Australian author Lisa Birnie concurs. As she began writing her book on death and dying, she had an open mind on the issue of euthanasia, but she ended up recognising its many inherent dangers. She is now a strong supporter of palliative care, and regards the legalisation of euthanasia as “a form of social suicide”. She writes, “I am … convinced that the research required to find the solution to extreme pain in all cases will never be done if euthanasia is permitted simply because it is the cheapest and easiest solution in a world where health budgets are tight, solutions are judged by practical results, and moral standards are determined, essentially, by expediency”.

Conclusion

For these and other reasons, euthanasia, or assisted-killing, should never be legalised. Instead, more effort should be put into reducing pain, not killing the sufferer. With the issue of youth suicide again in the public spotlight, we need to heed the words of the 1993 Report of the British House of Lords on euthanasia: “The message which society sends to vulnerable and disadvantaged people should not, however obliquely, encourage them to seek death, but should assure them of our care and support in life.”

The conclusion to the House of Lord’s Select Committee on Medical Ethics (1984) is worth citing here: “There is not sufficient reason to weaken society’s prohibition of intentional killing which is the cornerstone of law and of social relationships. Individual cases cannot reasonably establish the foundation of a policy which would have such serious and widespread repercussions. The issue of euthanasia is one in which the interests of the individual cannot be separated from those of society as a whole.”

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25 Responses to More Reasons to Keep Euthanasia Illegal

  • “The “guidelines” for euthanasia in Holland have often been flouted. Dr John Keown has studied the Dutch situation in great detail. For example, he found that in 1990, 52 per cent of the 10,558 cases of a doctor’s intent to hasten death were done with no explicit request from the patient.”

    At least the Dutch can provide a precise number, so can make some claim that they can monitor what is going on. We cannot.

    “Individual cases cannot reasonably establish the foundation of a policy …
    The issue of euthanasia is one in which the interests of the individual cannot be separated from those of society as a whole.”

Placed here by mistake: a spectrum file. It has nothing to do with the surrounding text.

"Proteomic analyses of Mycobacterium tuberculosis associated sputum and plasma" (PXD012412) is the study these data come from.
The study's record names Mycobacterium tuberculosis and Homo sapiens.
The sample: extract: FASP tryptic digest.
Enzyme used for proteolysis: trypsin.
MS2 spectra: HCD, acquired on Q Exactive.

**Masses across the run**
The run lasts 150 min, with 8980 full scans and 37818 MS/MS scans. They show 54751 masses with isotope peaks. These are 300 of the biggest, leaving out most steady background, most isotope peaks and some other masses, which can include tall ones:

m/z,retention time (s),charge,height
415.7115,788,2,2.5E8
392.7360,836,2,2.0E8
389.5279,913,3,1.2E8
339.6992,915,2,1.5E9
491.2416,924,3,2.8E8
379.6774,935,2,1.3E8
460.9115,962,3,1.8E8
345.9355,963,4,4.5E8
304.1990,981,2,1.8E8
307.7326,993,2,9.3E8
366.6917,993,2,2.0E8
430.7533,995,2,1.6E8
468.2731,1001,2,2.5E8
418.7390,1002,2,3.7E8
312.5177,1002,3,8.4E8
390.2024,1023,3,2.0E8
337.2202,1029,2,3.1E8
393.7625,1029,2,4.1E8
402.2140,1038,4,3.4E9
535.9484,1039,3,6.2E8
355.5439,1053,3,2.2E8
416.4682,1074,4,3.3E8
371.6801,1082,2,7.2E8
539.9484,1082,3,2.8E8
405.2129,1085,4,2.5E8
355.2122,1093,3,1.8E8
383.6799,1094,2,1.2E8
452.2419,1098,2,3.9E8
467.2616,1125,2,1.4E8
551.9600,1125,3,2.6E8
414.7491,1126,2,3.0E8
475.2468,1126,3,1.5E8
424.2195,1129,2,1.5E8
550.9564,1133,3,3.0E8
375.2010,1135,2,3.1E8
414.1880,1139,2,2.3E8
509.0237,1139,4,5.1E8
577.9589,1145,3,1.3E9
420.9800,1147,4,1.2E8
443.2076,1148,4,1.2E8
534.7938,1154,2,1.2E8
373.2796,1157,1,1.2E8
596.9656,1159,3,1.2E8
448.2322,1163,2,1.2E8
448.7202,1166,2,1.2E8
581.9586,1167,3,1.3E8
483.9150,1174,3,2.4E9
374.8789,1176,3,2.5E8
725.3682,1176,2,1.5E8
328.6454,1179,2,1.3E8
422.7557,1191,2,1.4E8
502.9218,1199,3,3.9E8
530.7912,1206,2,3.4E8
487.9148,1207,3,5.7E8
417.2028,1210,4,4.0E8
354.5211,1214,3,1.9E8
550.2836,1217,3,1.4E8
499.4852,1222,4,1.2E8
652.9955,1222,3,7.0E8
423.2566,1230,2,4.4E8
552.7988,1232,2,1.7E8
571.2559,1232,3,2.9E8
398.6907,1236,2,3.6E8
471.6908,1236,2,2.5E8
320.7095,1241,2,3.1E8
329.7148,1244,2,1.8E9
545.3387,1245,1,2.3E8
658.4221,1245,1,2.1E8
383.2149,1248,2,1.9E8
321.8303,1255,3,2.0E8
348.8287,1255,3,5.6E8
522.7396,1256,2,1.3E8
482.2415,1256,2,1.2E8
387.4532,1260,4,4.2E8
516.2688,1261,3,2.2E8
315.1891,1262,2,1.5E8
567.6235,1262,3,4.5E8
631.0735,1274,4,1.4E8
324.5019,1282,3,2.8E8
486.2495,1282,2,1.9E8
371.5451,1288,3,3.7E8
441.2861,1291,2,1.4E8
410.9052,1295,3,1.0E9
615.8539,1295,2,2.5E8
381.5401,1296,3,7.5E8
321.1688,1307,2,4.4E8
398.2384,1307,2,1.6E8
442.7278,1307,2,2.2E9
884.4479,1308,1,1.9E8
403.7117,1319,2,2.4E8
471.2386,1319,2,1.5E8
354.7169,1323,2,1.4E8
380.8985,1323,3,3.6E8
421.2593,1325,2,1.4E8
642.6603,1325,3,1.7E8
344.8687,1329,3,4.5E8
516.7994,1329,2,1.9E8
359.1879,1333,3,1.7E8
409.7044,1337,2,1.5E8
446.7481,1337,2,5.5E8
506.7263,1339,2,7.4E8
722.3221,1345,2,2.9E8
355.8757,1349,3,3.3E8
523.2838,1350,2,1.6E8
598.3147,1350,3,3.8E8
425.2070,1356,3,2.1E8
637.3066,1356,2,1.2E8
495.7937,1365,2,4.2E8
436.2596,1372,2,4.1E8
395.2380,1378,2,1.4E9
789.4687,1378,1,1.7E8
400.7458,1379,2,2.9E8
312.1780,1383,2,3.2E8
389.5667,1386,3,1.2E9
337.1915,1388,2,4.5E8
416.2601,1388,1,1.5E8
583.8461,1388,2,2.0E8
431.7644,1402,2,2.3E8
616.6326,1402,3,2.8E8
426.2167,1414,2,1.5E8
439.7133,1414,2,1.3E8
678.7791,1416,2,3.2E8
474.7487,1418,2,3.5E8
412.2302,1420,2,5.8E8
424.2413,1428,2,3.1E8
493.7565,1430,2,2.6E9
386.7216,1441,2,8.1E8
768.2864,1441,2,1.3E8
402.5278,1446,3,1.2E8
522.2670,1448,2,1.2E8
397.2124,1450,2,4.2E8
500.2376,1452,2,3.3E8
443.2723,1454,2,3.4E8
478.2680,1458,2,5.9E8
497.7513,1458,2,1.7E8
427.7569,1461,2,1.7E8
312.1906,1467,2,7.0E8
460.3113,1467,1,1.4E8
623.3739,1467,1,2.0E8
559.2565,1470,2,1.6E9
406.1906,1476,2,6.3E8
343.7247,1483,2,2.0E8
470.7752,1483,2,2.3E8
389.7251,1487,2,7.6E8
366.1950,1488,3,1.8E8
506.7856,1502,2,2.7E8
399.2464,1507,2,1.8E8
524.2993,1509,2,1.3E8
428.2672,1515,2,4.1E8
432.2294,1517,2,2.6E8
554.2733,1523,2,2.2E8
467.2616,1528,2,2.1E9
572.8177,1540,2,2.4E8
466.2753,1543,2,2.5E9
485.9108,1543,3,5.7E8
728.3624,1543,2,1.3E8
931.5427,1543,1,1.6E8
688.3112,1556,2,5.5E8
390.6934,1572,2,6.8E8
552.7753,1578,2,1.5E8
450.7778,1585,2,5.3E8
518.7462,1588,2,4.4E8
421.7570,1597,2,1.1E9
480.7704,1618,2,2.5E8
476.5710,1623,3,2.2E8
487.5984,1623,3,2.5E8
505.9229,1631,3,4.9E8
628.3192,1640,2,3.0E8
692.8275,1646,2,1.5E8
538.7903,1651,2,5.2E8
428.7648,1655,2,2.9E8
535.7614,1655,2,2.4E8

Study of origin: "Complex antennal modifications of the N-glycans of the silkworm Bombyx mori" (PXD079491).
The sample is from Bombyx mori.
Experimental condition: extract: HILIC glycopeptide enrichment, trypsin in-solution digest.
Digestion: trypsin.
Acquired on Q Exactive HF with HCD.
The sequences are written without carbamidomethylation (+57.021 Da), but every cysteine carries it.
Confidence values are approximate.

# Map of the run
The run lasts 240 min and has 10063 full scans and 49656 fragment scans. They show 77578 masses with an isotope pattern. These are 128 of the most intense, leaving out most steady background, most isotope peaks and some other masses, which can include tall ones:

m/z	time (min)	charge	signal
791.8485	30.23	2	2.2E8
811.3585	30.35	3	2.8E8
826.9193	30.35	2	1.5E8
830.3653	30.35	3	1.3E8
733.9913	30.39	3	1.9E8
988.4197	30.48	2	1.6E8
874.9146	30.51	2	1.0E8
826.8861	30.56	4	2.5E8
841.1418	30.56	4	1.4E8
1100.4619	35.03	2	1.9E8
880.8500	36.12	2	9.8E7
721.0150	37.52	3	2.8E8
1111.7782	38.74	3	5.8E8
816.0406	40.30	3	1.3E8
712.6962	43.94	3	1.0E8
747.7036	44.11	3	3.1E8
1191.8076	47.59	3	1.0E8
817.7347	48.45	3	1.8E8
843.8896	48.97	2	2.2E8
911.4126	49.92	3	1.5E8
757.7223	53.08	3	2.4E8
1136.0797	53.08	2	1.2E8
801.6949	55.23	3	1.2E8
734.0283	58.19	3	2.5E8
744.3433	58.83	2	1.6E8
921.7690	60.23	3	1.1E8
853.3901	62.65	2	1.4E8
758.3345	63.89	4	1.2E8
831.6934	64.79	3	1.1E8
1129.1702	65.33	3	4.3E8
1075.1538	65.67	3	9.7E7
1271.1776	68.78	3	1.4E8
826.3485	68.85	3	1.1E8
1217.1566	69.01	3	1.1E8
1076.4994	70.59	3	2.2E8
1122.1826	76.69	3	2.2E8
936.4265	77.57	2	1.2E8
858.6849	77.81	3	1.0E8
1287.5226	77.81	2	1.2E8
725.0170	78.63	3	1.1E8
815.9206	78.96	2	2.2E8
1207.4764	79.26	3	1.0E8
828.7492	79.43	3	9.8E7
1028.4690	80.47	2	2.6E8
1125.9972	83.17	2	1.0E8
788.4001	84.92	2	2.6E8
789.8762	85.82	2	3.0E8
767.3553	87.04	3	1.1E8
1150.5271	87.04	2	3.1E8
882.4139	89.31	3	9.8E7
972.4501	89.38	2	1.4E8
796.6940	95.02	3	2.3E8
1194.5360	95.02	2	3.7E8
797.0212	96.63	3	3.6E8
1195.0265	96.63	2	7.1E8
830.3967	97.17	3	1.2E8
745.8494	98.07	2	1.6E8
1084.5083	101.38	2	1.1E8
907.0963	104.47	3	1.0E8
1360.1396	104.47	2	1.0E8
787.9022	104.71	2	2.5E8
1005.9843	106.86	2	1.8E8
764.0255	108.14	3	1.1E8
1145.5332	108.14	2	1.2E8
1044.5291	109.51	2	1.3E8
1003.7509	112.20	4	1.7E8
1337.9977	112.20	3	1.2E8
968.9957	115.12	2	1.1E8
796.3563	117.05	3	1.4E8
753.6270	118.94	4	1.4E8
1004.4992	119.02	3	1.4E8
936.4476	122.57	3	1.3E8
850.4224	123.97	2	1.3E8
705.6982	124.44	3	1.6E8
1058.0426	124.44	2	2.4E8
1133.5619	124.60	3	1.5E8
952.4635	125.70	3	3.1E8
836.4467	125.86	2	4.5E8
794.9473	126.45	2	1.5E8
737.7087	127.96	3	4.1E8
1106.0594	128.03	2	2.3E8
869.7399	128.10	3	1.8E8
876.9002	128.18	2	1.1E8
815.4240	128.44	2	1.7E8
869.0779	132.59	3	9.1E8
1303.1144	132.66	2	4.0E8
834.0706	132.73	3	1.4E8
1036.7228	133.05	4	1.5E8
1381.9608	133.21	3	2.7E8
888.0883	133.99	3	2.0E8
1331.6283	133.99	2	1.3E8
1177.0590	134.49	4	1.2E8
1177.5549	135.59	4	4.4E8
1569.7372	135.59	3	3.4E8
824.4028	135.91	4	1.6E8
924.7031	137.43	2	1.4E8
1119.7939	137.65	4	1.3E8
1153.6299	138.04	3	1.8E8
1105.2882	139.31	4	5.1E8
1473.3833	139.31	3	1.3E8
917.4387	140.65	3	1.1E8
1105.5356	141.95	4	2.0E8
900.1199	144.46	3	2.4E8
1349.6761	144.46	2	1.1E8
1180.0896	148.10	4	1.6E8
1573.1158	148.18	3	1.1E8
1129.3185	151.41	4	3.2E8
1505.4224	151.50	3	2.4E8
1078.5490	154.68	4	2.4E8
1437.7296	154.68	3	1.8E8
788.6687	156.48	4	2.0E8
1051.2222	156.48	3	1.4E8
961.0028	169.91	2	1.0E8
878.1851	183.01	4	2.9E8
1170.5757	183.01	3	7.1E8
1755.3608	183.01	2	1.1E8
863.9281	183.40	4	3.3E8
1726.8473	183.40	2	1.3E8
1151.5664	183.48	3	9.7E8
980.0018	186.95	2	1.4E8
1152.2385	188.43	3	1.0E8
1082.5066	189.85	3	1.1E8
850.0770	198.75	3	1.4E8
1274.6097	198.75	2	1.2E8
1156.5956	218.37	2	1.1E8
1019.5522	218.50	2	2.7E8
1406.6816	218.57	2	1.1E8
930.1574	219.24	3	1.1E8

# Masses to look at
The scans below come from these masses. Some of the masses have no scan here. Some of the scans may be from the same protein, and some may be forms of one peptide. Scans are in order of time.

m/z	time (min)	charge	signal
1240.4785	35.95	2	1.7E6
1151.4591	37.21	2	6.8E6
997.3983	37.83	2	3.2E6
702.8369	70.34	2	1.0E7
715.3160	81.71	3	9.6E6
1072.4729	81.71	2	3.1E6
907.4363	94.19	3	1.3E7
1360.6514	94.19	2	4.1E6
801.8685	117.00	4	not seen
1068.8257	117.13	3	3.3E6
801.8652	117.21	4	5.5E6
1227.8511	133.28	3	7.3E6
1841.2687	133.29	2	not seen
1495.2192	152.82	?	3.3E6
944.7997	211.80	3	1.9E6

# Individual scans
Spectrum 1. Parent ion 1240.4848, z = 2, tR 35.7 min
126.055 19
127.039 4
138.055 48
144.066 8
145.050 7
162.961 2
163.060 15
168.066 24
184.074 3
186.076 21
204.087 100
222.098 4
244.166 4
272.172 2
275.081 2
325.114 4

Is this not clear acknowledgment that sometimes euthanasia is in the interests of the patient?

    If your wife was terminal, and one those “few” who could not be relieved by palliative care, what would you do?

    Lastly, what is your position when it comes to use of Marijuana and Heroin for pain management? (Forgive me, I am not sure of current state of law in Victoria & Australia)

    David Cohan

  • Thanks David

    “Hard cases make of bad law” is partly how I would respond to your first question. Exceptions should not make the rule. The reasons for keeping euthanasia illegal seem persuasive enough to me, as outlined in this article and my other articles on this site. And it is a strange sort of logic which says that killing the sufferer instead of dealing with the suffering is in the best interests of the patient.

    And this is not just theoretical for me. My mother did die a slow death from cancer. As a Christian, she had a lovely testimony to the very end. She did not ask to be put down like an animal, but she had surrendered her life to her Lord, and was ready to go home in his good time.

    In is one thing to use medically controlled morphine as a pain reliever. But the scientific community is far from unanimous as to whether there is any therapeutic or medical value of cannabis. Indeed, the following are just some of the medical organisations which have stated that marijuana has not been shown to be safe or effective as medicine: the American Medical Association, the American Cancer Society, the National Multiple Sclerosis Association, the National Cancer Institute, and the National Institute for Neurological Disorders and Stroke.

    Bill Muehlenberg, CultureWatch

  • “The “guidelines” for euthanasia in Holland have often been flouted. Dr John Keown has studied the Dutch situation in great detail. For example, he found that in 1990, 52 per cent of the 10,558 cases of a doctor’s intent to hasten death were done with no explicit request from the patient.”

    David Cohen: “At least the Dutch can provide a precise number, so can make some claim that they can monitor what is going on. We cannot.”

    See, when I read what Bill wrote I thought, “, over 5000 people have been sent to their death faster against their will and in a controlled situation.”

    I would have thought that kinda makes the argument against legal euthanasia by itself. Floodgates and stuff. Like, even way back at the beginning of ‘the argument’, I would have thought that if it’s already happening in a system where it is illegal, surely we have to get that right before we can think about making it legal?

    David Cohen: “If your wife was terminal, and one those “few” who could not be relieved by palliative care, what would you do?”

    (I understand this comment is directed @ Bill, but I will chime in as it is a common argument {hypothetical question of awful scenario], for both this and abortion/teen pregnancy/etc).

    Q: In surely this is ‘best’?
    A: No, it would be more immoral to euthanize/abort/etc. It sucks that there is sometimes inescapable pain, unwanted circumstances, etc, but we dare not break some morals*. Responsibility or something rararar.